Im puzzled

let test = "aString"

let callMe =
    printfn test

Why isn't this working? Throws below error at compile time:

The type 'string' is not compatible with the type 'Printf.TextWriterFormat<'a>'

This works fine:

printfn "aString"

3 Answers 3


That's because the format parameter is not actually a string. It's TextWriterFormat<'T> and the F# compiler converts the string format into that type. But it doesn't work on string variables, because the compiler can't convert the string to TextWriterFormat<'T> at runtime.

If you want to print the content of the variable, you shouldn't even try to use printfn this way, because the variable could contain format specifications.

You can either use the %s format:

printfn "%s" test

Or use the .Net Console.WriteLine():

Console.WriteLine test

Don't forget to add open System at the top of the file if you want to use the Console class.

  • 1
    I would add that using Console.WriteLine in F# code is not idiomatic, and the printf version is much more common. Feb 25, 2012 at 5:02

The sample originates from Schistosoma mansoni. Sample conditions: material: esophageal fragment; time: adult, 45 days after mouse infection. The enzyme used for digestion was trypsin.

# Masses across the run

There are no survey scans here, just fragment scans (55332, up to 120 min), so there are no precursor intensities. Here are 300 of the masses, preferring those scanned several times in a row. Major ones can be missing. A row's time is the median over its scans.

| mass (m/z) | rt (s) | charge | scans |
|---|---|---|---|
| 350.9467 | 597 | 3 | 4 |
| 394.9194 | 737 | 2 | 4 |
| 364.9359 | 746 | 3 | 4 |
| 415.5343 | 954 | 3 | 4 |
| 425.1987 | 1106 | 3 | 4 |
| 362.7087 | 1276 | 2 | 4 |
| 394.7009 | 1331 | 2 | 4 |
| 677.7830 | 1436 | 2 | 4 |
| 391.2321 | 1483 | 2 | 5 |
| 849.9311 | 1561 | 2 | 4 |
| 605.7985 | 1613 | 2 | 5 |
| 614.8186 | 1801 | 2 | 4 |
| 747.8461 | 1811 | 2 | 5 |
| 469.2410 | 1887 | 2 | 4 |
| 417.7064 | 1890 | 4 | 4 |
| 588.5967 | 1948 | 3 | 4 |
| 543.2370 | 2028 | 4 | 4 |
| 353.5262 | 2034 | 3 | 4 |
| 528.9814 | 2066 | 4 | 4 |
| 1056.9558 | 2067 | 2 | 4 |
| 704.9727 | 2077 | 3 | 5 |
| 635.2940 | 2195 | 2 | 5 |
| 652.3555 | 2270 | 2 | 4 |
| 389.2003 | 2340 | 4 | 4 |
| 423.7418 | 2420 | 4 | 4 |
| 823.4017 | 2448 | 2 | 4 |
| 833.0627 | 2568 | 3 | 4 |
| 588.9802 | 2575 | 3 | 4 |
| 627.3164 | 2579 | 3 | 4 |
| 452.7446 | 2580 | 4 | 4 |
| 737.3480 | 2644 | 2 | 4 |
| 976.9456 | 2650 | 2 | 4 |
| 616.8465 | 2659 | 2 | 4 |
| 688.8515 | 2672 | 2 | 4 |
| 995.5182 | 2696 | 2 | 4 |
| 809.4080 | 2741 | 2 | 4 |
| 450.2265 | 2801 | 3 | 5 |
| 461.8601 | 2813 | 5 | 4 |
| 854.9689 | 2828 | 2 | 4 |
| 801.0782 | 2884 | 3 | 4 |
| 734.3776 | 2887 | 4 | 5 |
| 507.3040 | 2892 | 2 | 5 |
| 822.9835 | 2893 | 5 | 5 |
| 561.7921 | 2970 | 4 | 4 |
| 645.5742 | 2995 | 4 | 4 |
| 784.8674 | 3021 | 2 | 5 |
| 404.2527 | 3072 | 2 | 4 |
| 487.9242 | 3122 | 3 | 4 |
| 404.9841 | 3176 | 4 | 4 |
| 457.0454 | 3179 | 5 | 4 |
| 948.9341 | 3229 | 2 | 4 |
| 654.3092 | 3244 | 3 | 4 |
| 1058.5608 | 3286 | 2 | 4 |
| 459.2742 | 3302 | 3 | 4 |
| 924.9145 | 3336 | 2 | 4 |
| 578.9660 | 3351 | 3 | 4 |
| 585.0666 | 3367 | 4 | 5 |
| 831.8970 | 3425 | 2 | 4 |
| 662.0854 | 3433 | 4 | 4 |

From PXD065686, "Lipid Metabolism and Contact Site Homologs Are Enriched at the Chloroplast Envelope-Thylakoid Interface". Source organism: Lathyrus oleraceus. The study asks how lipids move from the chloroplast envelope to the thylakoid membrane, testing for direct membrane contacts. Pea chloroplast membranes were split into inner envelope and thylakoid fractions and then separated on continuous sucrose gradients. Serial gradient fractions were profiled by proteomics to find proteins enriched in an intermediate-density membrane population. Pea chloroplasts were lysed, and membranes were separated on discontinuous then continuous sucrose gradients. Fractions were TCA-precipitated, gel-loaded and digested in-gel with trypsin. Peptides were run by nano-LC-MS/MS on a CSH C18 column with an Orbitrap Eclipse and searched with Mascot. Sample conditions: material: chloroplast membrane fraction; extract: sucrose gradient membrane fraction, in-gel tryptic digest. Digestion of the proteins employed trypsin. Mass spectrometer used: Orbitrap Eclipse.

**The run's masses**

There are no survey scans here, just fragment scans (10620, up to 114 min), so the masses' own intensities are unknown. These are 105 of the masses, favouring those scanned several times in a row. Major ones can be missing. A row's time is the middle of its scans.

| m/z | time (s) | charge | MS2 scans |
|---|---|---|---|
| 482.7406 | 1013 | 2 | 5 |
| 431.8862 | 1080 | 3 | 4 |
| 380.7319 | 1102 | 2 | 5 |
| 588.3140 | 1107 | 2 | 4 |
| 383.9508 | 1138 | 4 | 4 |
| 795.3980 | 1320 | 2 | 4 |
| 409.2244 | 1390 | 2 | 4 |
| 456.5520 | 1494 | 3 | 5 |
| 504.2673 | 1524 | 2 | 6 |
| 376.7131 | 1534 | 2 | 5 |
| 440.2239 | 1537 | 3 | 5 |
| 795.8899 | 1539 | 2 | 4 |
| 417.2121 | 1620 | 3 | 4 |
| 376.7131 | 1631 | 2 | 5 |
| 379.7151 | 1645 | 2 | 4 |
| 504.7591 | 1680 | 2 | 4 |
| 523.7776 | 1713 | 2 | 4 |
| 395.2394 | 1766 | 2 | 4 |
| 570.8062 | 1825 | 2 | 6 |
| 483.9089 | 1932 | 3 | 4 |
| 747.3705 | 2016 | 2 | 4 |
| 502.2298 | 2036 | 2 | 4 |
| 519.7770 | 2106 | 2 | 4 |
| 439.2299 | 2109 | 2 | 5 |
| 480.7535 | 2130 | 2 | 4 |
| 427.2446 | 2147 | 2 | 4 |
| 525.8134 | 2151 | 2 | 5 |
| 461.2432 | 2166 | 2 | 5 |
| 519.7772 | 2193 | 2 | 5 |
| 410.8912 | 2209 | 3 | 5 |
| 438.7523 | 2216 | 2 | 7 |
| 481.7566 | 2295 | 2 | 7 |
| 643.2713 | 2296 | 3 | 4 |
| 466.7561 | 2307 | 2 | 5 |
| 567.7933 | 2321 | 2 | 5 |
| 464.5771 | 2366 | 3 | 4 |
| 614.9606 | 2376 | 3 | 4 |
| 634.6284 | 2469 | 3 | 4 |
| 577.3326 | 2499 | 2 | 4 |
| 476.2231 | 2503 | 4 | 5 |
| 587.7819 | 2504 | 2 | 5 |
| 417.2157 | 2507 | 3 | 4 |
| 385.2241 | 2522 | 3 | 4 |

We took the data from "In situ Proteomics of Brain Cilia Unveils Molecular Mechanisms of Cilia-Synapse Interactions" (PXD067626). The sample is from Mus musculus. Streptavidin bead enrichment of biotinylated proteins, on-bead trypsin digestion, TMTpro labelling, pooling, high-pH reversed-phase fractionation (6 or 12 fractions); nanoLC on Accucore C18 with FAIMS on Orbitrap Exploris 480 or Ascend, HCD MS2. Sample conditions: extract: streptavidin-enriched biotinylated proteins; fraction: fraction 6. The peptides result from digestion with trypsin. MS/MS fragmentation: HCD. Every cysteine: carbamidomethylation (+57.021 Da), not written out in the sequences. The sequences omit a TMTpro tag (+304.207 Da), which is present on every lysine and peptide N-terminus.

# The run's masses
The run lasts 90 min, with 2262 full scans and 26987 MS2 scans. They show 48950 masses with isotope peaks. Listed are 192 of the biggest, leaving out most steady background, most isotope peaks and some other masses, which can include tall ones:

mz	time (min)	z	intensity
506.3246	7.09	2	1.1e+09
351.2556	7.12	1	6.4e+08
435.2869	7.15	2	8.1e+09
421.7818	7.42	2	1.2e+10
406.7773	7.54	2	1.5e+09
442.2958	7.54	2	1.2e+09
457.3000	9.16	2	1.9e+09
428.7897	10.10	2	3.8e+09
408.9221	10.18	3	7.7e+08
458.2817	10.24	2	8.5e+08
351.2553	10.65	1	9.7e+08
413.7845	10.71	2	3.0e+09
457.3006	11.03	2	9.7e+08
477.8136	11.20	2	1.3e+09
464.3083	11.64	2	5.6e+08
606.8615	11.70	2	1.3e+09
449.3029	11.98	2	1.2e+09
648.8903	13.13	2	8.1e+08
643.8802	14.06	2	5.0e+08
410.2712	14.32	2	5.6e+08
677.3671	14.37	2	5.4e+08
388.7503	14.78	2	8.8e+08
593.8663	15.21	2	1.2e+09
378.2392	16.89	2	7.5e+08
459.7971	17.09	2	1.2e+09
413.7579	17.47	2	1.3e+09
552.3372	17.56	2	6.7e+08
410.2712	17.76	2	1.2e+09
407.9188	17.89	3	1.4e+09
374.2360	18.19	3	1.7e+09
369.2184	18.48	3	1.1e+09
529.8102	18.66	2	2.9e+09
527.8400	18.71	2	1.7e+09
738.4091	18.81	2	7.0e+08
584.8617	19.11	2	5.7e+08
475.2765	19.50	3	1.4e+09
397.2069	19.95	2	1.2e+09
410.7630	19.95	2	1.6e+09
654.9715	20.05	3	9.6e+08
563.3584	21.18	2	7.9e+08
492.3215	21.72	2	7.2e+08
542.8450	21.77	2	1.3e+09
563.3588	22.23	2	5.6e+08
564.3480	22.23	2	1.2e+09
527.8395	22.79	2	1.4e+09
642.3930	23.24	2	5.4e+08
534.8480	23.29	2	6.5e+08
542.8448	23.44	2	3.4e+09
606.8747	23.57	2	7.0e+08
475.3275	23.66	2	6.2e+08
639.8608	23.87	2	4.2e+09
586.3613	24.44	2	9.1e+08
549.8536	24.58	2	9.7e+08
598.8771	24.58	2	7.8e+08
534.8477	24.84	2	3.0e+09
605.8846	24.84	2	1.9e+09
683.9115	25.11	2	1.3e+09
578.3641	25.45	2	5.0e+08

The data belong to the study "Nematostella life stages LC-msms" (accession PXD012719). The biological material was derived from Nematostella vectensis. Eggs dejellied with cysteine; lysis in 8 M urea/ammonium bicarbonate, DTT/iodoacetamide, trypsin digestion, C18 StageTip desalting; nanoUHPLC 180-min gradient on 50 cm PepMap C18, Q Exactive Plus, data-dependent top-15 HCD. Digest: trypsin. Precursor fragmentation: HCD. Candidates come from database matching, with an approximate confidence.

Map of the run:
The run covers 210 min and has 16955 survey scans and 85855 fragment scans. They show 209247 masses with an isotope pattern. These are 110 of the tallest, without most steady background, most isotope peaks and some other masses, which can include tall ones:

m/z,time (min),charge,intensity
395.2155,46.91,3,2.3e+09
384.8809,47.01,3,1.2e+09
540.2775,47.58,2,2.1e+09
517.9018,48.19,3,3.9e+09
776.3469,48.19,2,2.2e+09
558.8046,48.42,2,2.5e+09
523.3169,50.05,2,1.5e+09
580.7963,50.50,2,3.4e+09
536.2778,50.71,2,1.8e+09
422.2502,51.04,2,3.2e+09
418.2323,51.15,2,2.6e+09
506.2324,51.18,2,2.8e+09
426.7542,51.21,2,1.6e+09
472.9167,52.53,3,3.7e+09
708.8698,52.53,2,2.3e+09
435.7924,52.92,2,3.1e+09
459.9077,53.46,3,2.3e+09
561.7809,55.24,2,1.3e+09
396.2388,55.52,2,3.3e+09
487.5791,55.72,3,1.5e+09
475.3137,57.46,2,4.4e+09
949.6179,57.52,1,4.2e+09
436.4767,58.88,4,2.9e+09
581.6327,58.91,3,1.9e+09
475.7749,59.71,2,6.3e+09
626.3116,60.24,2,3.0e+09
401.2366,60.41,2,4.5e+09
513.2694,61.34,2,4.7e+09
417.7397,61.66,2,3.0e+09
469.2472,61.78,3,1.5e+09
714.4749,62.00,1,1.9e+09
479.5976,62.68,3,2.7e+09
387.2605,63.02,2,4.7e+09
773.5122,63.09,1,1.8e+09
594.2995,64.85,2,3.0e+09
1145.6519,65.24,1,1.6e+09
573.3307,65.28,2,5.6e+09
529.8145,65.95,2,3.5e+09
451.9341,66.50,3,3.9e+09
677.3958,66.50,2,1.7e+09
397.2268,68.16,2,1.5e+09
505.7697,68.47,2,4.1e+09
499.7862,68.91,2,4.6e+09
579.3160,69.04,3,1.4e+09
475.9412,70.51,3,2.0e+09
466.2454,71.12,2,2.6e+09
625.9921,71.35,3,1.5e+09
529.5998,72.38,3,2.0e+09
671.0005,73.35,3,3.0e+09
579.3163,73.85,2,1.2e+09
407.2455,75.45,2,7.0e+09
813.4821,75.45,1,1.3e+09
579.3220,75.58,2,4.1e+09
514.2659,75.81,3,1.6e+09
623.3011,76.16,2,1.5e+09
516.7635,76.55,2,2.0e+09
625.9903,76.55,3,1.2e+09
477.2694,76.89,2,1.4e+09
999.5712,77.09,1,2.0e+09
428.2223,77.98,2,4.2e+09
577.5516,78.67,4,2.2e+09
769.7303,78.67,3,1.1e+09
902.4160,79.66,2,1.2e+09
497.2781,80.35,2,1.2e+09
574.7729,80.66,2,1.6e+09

• 1
    Ah ok makes sense if the compiler converts it i guess. Ended up with printfn "%s" test
    – CodeMonkey
    Feb 25, 2012 at 19:31
  • 6
    you can also do stdout.WriteLine test where I guess the only advantage is that it is one char shorter and you don't need to open System Feb 26, 2012 at 5:44
  • 5
    Makes me wonder why there isn't just a print function that does no formatting. I guess it would be easy to define. let print value = printfn "%s" value
    – jpierson
    Oct 7, 2015 at 2:11

In line with what svick said, you might also try this:

let test = "aString"
let callMe = printfn (Printf.TextWriterFormat<_> test)
  • Nope; value restriction.
    – Jim Balter
    Jan 1, 2018 at 6:04

In addition to answers below. You may also write like this:

let test = "aString"
let print =
   printfn $"{test}"
  • That substitutes test as a string variable, as indicated, and produces aString, but it doesn't allow for format specifiers in test. Change to let test = " aString %s" and it produces ` aString %s`. Sep 27, 2022 at 22:43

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